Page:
“Take a short walk to the Boston Public Garden. This secluded garden showcases beautiful spring flowers, such as tulips, daffodils, and cherry blossoms. Enjoy a peaceful stroll around the garden and take some photos for your memories.”
A short walk later, I am at my second stop: the Boston Public Garden. While it isn’t exactly the “secluded” locale I had requested, I’ll never turn down a sunny day watching the Swan Boats glide across the water or listening to the omnipresent bagpipers. Unfortunately, I seem to have come a bit too late in the season to take in the full beauty of the flowers — the AI failed to alert me that peak bloom season had come and gone. The technology is starting to show its limitations, but with the gentle breeze and sounds of birdsong, I’m not complaining.
“Enjoy a leisurely lunch at Neptune Oyster. This seafood restaurant is known for its delicious lobster rolls and outdoor seating. Sit outside and savor the flavors of New England's freshest seafood while enjoying the sunny weather.”
I board the Green Line at Arlington station to Haymarket, where my lunch destination, Neptune Oyster, is a short walk away on Salem Street. I had asked Forgemytrip for an eatery with outdoor tables, but al fresco seating is nowhere to be found. What’s more, a waiter informs me that lobster rolls cannot be taken to-go, and there’s a line out the door. So, in the interest of keeping my day moving, I defy my robot overlord and hop next door to Pauli’s, a cozy spot that touts its $27 cold lobster rolls as “best in town.” There is still no outdoor seating, so I chow down on a grassy spot along the nearby Rose Kennedy Greenway. No travel experience goes by without a little improvisation.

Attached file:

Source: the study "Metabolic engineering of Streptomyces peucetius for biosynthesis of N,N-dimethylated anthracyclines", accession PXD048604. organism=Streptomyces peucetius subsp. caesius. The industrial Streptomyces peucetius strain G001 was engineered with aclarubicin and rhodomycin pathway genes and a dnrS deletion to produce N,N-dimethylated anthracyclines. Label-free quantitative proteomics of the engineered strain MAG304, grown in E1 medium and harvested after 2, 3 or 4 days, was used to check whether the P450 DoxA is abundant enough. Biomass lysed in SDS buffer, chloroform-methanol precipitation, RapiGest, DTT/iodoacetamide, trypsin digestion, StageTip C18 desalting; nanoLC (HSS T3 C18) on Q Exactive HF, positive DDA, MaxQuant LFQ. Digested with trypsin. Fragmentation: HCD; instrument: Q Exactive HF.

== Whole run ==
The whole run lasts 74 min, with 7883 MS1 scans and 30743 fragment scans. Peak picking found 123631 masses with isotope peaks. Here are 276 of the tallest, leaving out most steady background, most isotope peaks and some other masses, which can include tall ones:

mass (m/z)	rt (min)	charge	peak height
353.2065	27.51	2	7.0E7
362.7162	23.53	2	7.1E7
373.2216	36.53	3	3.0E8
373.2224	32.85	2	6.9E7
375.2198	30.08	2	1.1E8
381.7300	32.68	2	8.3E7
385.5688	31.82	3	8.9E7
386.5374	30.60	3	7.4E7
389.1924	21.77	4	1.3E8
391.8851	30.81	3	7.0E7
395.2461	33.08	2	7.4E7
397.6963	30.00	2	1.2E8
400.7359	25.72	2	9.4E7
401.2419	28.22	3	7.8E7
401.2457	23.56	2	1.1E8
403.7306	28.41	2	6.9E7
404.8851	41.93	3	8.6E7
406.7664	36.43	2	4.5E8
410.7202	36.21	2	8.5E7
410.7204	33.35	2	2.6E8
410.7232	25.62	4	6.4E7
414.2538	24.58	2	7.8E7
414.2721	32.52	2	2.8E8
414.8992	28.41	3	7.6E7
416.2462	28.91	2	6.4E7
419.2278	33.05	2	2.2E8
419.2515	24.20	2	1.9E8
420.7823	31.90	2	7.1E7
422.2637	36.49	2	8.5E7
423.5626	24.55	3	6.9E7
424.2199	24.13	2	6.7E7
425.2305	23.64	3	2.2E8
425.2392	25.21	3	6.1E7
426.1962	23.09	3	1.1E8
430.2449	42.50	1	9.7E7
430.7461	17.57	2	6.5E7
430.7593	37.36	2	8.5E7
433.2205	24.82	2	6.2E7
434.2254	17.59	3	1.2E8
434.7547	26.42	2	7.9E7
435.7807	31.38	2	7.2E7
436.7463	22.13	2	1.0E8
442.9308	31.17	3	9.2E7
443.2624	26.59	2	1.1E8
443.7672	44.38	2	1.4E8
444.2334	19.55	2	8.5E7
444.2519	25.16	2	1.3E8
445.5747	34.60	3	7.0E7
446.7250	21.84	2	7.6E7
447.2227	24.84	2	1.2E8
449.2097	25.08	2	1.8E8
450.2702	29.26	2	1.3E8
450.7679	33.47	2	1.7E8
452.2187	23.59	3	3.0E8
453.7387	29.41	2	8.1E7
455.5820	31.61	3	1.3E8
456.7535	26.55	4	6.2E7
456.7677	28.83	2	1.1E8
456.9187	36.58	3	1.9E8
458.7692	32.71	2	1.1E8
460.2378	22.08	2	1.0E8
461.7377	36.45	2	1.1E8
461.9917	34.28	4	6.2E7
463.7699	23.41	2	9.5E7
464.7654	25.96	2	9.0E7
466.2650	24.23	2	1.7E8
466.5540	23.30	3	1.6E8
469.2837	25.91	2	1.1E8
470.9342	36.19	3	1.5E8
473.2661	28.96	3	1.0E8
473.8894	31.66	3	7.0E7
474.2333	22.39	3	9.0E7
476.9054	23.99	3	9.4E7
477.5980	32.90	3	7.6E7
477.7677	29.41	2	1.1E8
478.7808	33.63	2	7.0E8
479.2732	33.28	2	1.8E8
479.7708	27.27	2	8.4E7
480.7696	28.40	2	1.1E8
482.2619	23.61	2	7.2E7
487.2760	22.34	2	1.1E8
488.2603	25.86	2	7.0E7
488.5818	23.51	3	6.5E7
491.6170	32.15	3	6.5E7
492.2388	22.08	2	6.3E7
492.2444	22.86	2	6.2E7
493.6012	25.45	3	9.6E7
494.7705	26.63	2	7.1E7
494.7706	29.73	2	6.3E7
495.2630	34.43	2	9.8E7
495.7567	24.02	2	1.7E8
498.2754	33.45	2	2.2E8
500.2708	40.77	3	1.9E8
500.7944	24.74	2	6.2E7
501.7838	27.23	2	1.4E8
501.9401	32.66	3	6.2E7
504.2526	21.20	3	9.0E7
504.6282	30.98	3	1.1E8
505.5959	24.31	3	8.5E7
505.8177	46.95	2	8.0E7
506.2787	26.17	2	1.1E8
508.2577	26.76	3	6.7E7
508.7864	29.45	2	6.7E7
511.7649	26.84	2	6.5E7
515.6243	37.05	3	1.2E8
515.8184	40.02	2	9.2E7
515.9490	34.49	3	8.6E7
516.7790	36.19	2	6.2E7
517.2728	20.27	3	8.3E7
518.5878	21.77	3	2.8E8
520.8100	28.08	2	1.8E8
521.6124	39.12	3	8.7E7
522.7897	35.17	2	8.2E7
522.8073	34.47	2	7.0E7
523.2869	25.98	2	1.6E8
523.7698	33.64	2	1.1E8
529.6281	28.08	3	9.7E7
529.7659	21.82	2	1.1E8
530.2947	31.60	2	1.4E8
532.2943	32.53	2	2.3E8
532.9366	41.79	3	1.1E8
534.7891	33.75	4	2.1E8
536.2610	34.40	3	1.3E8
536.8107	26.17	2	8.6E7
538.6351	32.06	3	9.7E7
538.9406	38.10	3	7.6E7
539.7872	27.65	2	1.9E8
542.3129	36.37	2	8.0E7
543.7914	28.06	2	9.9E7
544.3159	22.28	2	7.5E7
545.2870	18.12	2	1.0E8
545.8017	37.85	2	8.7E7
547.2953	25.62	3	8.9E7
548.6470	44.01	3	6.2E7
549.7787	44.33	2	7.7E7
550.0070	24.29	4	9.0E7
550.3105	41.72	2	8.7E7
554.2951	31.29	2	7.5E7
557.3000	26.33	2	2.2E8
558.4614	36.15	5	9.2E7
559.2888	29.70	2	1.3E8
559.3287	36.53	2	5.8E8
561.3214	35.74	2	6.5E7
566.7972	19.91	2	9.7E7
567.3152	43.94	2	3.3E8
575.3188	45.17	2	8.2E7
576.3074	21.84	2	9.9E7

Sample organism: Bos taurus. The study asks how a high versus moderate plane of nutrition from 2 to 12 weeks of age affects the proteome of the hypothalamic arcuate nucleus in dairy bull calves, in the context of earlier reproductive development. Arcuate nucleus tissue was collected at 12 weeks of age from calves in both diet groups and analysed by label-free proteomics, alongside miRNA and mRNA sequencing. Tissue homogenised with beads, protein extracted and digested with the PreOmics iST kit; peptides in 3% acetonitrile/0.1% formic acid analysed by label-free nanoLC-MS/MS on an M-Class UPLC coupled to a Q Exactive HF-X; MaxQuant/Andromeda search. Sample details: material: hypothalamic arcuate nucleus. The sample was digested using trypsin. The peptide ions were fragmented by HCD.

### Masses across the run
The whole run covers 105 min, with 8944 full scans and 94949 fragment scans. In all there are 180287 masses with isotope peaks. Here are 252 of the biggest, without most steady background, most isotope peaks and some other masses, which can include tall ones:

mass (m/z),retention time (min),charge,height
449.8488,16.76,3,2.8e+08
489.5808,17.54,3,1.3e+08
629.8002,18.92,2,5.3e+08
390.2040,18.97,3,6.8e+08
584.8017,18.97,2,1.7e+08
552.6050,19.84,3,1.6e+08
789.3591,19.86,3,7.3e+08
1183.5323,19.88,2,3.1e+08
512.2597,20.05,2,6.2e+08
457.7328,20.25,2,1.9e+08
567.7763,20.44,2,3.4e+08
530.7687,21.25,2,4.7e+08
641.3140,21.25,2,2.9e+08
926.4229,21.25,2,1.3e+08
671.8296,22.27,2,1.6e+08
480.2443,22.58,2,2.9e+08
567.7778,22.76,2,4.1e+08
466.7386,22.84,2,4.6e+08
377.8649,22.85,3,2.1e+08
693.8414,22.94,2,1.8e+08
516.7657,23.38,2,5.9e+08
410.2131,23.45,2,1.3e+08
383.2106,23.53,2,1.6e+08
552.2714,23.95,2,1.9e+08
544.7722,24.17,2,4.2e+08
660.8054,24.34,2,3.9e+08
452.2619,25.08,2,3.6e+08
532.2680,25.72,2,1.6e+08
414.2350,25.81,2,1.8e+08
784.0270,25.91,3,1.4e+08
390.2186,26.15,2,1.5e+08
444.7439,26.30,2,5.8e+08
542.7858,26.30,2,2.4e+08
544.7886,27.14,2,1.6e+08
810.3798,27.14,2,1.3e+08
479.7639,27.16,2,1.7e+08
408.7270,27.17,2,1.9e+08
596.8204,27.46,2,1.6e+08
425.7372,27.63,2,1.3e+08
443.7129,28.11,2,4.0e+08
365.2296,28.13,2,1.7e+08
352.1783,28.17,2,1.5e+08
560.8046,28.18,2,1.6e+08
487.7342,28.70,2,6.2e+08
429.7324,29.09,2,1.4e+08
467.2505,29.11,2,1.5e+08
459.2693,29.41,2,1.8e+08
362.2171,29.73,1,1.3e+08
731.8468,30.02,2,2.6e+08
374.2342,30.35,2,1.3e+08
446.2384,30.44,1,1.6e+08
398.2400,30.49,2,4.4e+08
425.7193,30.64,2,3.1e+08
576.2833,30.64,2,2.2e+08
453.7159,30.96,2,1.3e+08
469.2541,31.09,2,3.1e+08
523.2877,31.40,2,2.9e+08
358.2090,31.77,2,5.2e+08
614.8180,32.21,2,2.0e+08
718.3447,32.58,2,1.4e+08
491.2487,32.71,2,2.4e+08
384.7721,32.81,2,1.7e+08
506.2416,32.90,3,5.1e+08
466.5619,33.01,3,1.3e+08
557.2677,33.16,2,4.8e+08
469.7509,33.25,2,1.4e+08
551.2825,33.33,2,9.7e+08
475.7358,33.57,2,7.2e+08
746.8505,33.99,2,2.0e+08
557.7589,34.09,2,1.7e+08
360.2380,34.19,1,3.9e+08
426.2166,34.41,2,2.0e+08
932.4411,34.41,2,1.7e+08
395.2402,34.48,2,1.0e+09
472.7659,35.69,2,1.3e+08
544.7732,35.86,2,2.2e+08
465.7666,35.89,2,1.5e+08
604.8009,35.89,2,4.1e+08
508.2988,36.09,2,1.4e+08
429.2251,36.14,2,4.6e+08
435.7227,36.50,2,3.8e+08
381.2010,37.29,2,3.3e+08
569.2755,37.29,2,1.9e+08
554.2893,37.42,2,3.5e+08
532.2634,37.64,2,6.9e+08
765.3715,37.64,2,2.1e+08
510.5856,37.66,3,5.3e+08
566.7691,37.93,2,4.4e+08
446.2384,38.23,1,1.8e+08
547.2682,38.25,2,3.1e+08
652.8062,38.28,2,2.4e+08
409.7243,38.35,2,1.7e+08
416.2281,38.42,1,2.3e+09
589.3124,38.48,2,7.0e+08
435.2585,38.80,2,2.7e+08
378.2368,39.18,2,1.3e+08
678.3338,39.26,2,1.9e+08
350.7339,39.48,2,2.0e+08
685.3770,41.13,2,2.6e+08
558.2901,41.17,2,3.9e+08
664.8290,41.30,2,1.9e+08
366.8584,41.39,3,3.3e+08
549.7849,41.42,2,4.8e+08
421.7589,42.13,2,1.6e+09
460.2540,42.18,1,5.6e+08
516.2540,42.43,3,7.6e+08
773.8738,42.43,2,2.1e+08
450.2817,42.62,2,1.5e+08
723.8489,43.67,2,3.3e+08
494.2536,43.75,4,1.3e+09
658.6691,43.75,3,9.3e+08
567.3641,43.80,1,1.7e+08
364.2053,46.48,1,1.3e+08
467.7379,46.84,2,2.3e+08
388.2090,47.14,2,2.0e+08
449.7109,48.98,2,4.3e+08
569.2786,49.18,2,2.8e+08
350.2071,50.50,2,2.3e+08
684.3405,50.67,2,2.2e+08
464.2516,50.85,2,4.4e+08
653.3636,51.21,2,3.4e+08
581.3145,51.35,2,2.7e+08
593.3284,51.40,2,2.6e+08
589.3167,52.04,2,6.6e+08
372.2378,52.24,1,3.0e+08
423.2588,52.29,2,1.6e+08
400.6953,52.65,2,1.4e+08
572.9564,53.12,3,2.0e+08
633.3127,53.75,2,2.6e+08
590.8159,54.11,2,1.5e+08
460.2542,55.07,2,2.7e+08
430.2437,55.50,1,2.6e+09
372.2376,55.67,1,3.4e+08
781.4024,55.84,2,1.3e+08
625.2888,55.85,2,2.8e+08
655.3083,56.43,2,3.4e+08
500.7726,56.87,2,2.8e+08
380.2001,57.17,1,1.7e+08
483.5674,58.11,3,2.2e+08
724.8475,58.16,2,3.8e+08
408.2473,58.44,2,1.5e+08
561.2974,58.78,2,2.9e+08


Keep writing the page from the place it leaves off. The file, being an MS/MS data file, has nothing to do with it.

“Walk to the Isabella Stewart Gardner Museum. This quirky museum is a hidden gem that both kids and adults can enjoy. Admire the beautiful art collection and the unique architecture of the museum, which resembles a Venetian palace.”
It is a little after 3:30 p.m., and my next destination, the Isabella Stewart Gardner Museum, is closing at 5 p.m. Even though I’d asked Forgemytrip to put no more than a mile between each stop, 3.2 miles stand between me and the Fenway museum, so I hop in an Uber. More difficulty awaits me upon arrival, where a sign outside declares tickets are sold out for the day. Thankfully, when I explain my AI quest to the front desk, they agree to let me in to explore the lush Courtyard that has graced many an Instagram feed. While it’s not exactly the “quirky” spot I was aiming for, I still enjoy my time marveling at the ornate sculptures, the Venetian-style architecture, and the purple blooms.
“Take a short walk to Trident Booksellers & Cafe. This cozy bookstore offers a wide selection of books, magazines, and gifts, as well as delicious coffee and pastries. Browse the shelves and find your next favorite book, or simply relax and enjoy the cozy atmosphere.”
A short ride on the 39 bus and a half-mile walk down Newbury Street bring me to my next stop, Trident Booksellers & Cafe. I will find just about any excuse to browse a bookstore, and Trident is one of my favorite spots, so I waste no time settling into the familiar “cozy atmosphere,” as the AI put it. I browse the fiction section for Annie Ernaux titles and consider the various paint-by-numbers kits before deciding to buy a $6 bookmark shaped like a stick of butter for Father’s Day. A solid tick in the pro-AI column.